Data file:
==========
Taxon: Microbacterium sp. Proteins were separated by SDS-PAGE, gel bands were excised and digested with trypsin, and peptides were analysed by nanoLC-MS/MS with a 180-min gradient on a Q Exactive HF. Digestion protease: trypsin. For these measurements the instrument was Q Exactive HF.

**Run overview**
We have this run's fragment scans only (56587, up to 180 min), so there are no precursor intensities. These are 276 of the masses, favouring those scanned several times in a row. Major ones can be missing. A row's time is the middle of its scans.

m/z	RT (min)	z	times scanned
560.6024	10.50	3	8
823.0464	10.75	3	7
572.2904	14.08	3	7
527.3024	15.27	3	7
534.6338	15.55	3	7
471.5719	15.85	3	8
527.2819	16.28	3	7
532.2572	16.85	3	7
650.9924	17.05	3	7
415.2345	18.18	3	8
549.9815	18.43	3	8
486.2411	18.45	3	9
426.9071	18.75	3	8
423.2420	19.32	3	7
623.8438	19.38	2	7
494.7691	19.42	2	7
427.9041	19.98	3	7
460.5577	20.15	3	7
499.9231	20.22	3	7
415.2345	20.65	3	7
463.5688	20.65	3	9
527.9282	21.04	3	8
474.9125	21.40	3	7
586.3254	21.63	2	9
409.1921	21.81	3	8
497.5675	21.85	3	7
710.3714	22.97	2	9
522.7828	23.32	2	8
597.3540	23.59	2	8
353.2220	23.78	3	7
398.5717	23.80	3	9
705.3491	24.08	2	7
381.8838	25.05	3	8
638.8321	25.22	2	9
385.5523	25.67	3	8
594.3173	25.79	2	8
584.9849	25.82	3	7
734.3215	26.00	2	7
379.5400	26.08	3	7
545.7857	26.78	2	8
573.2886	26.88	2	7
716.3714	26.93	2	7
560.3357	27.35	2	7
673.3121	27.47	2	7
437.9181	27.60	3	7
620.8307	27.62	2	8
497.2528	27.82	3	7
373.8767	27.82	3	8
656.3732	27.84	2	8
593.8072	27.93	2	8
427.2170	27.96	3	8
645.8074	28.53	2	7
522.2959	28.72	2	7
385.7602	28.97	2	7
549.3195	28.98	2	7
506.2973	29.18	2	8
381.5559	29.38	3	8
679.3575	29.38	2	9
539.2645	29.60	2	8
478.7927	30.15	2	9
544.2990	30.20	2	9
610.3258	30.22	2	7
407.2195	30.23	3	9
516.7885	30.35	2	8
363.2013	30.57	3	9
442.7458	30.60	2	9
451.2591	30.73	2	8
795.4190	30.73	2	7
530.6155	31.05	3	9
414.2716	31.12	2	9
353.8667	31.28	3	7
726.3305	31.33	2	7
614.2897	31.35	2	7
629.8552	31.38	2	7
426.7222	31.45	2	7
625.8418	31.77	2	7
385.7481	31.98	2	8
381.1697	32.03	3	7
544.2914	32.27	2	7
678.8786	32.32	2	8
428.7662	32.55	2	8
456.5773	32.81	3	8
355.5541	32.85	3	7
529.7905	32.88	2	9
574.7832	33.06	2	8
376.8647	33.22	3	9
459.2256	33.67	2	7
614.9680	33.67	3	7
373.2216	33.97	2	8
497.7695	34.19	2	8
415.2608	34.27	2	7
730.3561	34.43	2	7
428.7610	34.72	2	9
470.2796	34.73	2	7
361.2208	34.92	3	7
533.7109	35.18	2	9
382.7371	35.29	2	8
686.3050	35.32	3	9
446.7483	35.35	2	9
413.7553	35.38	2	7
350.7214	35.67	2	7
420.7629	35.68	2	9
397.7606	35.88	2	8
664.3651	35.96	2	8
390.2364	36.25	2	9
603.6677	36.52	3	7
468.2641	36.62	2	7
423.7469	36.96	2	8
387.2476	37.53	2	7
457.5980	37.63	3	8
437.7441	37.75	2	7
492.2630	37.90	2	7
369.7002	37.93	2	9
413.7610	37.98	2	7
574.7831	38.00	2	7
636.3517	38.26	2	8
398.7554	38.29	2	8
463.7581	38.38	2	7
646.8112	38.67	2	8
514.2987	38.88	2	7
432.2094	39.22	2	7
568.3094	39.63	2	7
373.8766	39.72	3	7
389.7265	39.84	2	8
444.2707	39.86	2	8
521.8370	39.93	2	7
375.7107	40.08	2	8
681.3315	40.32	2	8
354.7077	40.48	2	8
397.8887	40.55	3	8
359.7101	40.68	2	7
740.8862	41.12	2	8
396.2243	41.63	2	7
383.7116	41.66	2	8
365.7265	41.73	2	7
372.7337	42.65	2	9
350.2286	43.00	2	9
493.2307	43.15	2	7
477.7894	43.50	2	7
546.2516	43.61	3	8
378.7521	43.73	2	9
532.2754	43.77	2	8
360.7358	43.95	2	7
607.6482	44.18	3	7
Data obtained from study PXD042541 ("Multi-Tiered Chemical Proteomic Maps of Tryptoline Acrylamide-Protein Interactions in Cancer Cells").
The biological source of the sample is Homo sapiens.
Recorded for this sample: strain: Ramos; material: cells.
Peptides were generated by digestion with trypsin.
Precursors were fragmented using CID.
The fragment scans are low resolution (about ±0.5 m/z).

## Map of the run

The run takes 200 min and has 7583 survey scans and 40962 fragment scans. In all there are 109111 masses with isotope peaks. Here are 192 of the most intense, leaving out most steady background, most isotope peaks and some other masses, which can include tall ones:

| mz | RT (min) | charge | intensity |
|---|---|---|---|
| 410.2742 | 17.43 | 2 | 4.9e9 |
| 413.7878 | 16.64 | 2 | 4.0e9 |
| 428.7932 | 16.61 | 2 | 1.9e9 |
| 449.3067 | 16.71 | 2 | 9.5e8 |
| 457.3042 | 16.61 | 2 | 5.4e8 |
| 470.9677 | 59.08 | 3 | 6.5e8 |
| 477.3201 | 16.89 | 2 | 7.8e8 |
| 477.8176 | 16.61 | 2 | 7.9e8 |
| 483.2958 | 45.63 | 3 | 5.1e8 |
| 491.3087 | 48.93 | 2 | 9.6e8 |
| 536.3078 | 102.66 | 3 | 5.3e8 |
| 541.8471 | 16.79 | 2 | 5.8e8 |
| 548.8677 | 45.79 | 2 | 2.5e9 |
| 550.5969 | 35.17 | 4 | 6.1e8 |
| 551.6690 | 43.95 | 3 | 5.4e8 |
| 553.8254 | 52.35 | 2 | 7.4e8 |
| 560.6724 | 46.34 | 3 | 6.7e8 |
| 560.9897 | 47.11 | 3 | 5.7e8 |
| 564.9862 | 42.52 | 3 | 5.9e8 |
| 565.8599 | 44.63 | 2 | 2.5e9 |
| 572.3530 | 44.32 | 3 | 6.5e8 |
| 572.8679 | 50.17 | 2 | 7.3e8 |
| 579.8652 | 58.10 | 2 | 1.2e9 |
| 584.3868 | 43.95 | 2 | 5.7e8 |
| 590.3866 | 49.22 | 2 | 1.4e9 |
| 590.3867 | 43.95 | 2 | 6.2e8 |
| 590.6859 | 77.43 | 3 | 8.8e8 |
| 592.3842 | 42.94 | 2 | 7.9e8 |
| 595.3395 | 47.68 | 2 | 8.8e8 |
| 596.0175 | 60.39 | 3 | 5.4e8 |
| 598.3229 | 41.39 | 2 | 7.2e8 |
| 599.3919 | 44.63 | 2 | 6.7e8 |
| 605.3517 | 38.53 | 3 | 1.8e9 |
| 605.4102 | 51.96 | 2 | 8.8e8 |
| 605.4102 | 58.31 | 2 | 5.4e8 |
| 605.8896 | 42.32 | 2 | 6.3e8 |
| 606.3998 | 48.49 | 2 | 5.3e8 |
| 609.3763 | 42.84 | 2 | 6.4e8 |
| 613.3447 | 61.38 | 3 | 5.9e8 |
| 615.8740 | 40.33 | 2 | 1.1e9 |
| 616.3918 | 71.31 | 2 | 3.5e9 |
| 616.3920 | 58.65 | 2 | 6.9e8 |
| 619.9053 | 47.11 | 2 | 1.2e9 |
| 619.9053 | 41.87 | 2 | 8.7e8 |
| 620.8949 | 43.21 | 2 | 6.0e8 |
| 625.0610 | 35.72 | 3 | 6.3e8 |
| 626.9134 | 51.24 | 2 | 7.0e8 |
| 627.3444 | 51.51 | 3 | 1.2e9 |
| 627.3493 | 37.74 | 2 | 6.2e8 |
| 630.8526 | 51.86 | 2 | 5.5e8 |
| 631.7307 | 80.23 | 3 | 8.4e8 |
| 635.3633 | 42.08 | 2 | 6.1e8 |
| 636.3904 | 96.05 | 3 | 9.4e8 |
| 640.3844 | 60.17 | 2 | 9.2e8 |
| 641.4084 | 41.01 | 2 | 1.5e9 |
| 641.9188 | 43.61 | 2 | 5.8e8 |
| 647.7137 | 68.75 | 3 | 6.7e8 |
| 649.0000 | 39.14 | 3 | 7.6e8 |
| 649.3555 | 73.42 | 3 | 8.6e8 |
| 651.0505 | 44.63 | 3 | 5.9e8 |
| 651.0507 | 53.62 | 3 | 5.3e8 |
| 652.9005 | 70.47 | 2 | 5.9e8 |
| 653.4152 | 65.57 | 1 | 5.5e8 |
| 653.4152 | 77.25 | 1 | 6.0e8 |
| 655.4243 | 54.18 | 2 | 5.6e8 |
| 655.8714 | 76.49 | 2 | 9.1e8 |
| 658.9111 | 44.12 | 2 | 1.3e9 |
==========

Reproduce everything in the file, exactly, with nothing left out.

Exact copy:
Taxon: Microbacterium sp. Proteins were separated by SDS-PAGE, gel bands were excised and digested with trypsin, and peptides were analysed by nanoLC-MS/MS with a 180-min gradient on a Q Exactive HF. Digestion protease: trypsin. For these measurements the instrument was Q Exactive HF.

**Run overview**
We have this run's fragment scans only (56587, up to 180 min), so there are no precursor intensities. These are 276 of the masses, favouring those scanned several times in a row. Major ones can be missing. A row's time is the middle of its scans.

m/z	RT (min)	z	times scanned
560.6024	10.50	3	8
823.0464	10.75	3	7
572.2904	14.08	3	7
527.3024	15.27	3	7
534.6338	15.55	3	7
471.5719	15.85	3	8
527.2819	16.28	3	7
532.2572	16.85	3	7
650.9924	17.05	3	7
415.2345	18.18	3	8
549.9815	18.43	3	8
486.2411	18.45	3	9
426.9071	18.75	3	8
423.2420	19.32	3	7
623.8438	19.38	2	7
494.7691	19.42	2	7
427.9041	19.98	3	7
460.5577	20.15	3	7
499.9231	20.22	3	7
415.2345	20.65	3	7
463.5688	20.65	3	9
527.9282	21.04	3	8
474.9125	21.40	3	7
586.3254	21.63	2	9
409.1921	21.81	3	8
497.5675	21.85	3	7
710.3714	22.97	2	9
522.7828	23.32	2	8
597.3540	23.59	2	8
353.2220	23.78	3	7
398.5717	23.80	3	9
705.3491	24.08	2	7
381.8838	25.05	3	8
638.8321	25.22	2	9
385.5523	25.67	3	8
594.3173	25.79	2	8
584.9849	25.82	3	7
734.3215	26.00	2	7
379.5400	26.08	3	7
545.7857	26.78	2	8
573.2886	26.88	2	7
716.3714	26.93	2	7
560.3357	27.35	2	7
673.3121	27.47	2	7
437.9181	27.60	3	7
620.8307	27.62	2	8
497.2528	27.82	3	7
373.8767	27.82	3	8
656.3732	27.84	2	8
593.8072	27.93	2	8
427.2170	27.96	3	8
645.8074	28.53	2	7
522.2959	28.72	2	7
385.7602	28.97	2	7
549.3195	28.98	2	7
506.2973	29.18	2	8
381.5559	29.38	3	8
679.3575	29.38	2	9
539.2645	29.60	2	8
478.7927	30.15	2	9
544.2990	30.20	2	9
610.3258	30.22	2	7
407.2195	30.23	3	9
516.7885	30.35	2	8
363.2013	30.57	3	9
442.7458	30.60	2	9
451.2591	30.73	2	8
795.4190	30.73	2	7
530.6155	31.05	3	9
414.2716	31.12	2	9
353.8667	31.28	3	7
726.3305	31.33	2	7
614.2897	31.35	2	7
629.8552	31.38	2	7
426.7222	31.45	2	7
625.8418	31.77	2	7
385.7481	31.98	2	8
381.1697	32.03	3	7
544.2914	32.27	2	7
678.8786	32.32	2	8
428.7662	32.55	2	8
456.5773	32.81	3	8
355.5541	32.85	3	7
529.7905	32.88	2	9
574.7832	33.06	2	8
376.8647	33.22	3	9
459.2256	33.67	2	7
614.9680	33.67	3	7
373.2216	33.97	2	8
497.7695	34.19	2	8
415.2608	34.27	2	7
730.3561	34.43	2	7
428.7610	34.72	2	9
470.2796	34.73	2	7
361.2208	34.92	3	7
533.7109	35.18	2	9
382.7371	35.29	2	8
686.3050	35.32	3	9
446.7483	35.35	2	9
413.7553	35.38	2	7
350.7214	35.67	2	7
420.7629	35.68	2	9
397.7606	35.88	2	8
664.3651	35.96	2	8
390.2364	36.25	2	9
603.6677	36.52	3	7
468.2641	36.62	2	7
423.7469	36.96	2	8
387.2476	37.53	2	7
457.5980	37.63	3	8
437.7441	37.75	2	7
492.2630	37.90	2	7
369.7002	37.93	2	9
413.7610	37.98	2	7
574.7831	38.00	2	7
636.3517	38.26	2	8
398.7554	38.29	2	8
463.7581	38.38	2	7
646.8112	38.67	2	8
514.2987	38.88	2	7
432.2094	39.22	2	7
568.3094	39.63	2	7
373.8766	39.72	3	7
389.7265	39.84	2	8
444.2707	39.86	2	8
521.8370	39.93	2	7
375.7107	40.08	2	8
681.3315	40.32	2	8
354.7077	40.48	2	8
397.8887	40.55	3	8
359.7101	40.68	2	7
740.8862	41.12	2	8
396.2243	41.63	2	7
383.7116	41.66	2	8
365.7265	41.73	2	7
372.7337	42.65	2	9
350.2286	43.00	2	9
493.2307	43.15	2	7
477.7894	43.50	2	7
546.2516	43.61	3	8
378.7521	43.73	2	9
532.2754	43.77	2	8
360.7358	43.95	2	7
607.6482	44.18	3	7
Data obtained from study PXD042541 ("Multi-Tiered Chemical Proteomic Maps of Tryptoline Acrylamide-Protein Interactions in Cancer Cells").
The biological source of the sample is Homo sapiens.
Recorded for this sample: strain: Ramos; material: cells.
Peptides were generated by digestion with trypsin.
Precursors were fragmented using CID.
The fragment scans are low resolution (about ±0.5 m/z).

## Map of the run

The run takes 200 min and has 7583 survey scans and 40962 fragment scans. In all there are 109111 masses with isotope peaks. Here are 192 of the most intense, leaving out most steady background, most isotope peaks and some other masses, which can include tall ones:

| mz | RT (min) | charge | intensity |
|---|---|---|---|
| 410.2742 | 17.43 | 2 | 4.9e9 |
| 413.7878 | 16.64 | 2 | 4.0e9 |
| 428.7932 | 16.61 | 2 | 1.9e9 |
| 449.3067 | 16.71 | 2 | 9.5e8 |
| 457.3042 | 16.61 | 2 | 5.4e8 |
| 470.9677 | 59.08 | 3 | 6.5e8 |
| 477.3201 | 16.89 | 2 | 7.8e8 |
| 477.8176 | 16.61 | 2 | 7.9e8 |
| 483.2958 | 45.63 | 3 | 5.1e8 |
| 491.3087 | 48.93 | 2 | 9.6e8 |
| 536.3078 | 102.66 | 3 | 5.3e8 |
| 541.8471 | 16.79 | 2 | 5.8e8 |
| 548.8677 | 45.79 | 2 | 2.5e9 |
| 550.5969 | 35.17 | 4 | 6.1e8 |
| 551.6690 | 43.95 | 3 | 5.4e8 |
| 553.8254 | 52.35 | 2 | 7.4e8 |
| 560.6724 | 46.34 | 3 | 6.7e8 |
| 560.9897 | 47.11 | 3 | 5.7e8 |
| 564.9862 | 42.52 | 3 | 5.9e8 |
| 565.8599 | 44.63 | 2 | 2.5e9 |
| 572.3530 | 44.32 | 3 | 6.5e8 |
| 572.8679 | 50.17 | 2 | 7.3e8 |
| 579.8652 | 58.10 | 2 | 1.2e9 |
| 584.3868 | 43.95 | 2 | 5.7e8 |
| 590.3866 | 49.22 | 2 | 1.4e9 |
| 590.3867 | 43.95 | 2 | 6.2e8 |
| 590.6859 | 77.43 | 3 | 8.8e8 |
| 592.3842 | 42.94 | 2 | 7.9e8 |
| 595.3395 | 47.68 | 2 | 8.8e8 |
| 596.0175 | 60.39 | 3 | 5.4e8 |
| 598.3229 | 41.39 | 2 | 7.2e8 |
| 599.3919 | 44.63 | 2 | 6.7e8 |
| 605.3517 | 38.53 | 3 | 1.8e9 |
| 605.4102 | 51.96 | 2 | 8.8e8 |
| 605.4102 | 58.31 | 2 | 5.4e8 |
| 605.8896 | 42.32 | 2 | 6.3e8 |
| 606.3998 | 48.49 | 2 | 5.3e8 |
| 609.3763 | 42.84 | 2 | 6.4e8 |
| 613.3447 | 61.38 | 3 | 5.9e8 |
| 615.8740 | 40.33 | 2 | 1.1e9 |
| 616.3918 | 71.31 | 2 | 3.5e9 |
| 616.3920 | 58.65 | 2 | 6.9e8 |
| 619.9053 | 47.11 | 2 | 1.2e9 |
| 619.9053 | 41.87 | 2 | 8.7e8 |
| 620.8949 | 43.21 | 2 | 6.0e8 |
| 625.0610 | 35.72 | 3 | 6.3e8 |
| 626.9134 | 51.24 | 2 | 7.0e8 |
| 627.3444 | 51.51 | 3 | 1.2e9 |
| 627.3493 | 37.74 | 2 | 6.2e8 |
| 630.8526 | 51.86 | 2 | 5.5e8 |
| 631.7307 | 80.23 | 3 | 8.4e8 |
| 635.3633 | 42.08 | 2 | 6.1e8 |
| 636.3904 | 96.05 | 3 | 9.4e8 |
| 640.3844 | 60.17 | 2 | 9.2e8 |
| 641.4084 | 41.01 | 2 | 1.5e9 |
| 641.9188 | 43.61 | 2 | 5.8e8 |
| 647.7137 | 68.75 | 3 | 6.7e8 |
| 649.0000 | 39.14 | 3 | 7.6e8 |
| 649.3555 | 73.42 | 3 | 8.6e8 |
| 651.0505 | 44.63 | 3 | 5.9e8 |
| 651.0507 | 53.62 | 3 | 5.3e8 |
| 652.9005 | 70.47 | 2 | 5.9e8 |
| 653.4152 | 65.57 | 1 | 5.5e8 |
| 653.4152 | 77.25 | 1 | 6.0e8 |
| 655.4243 | 54.18 | 2 | 5.6e8 |
| 655.8714 | 76.49 | 2 | 9.1e8 |
| 658.9111 | 44.12 | 2 | 1.3e9 |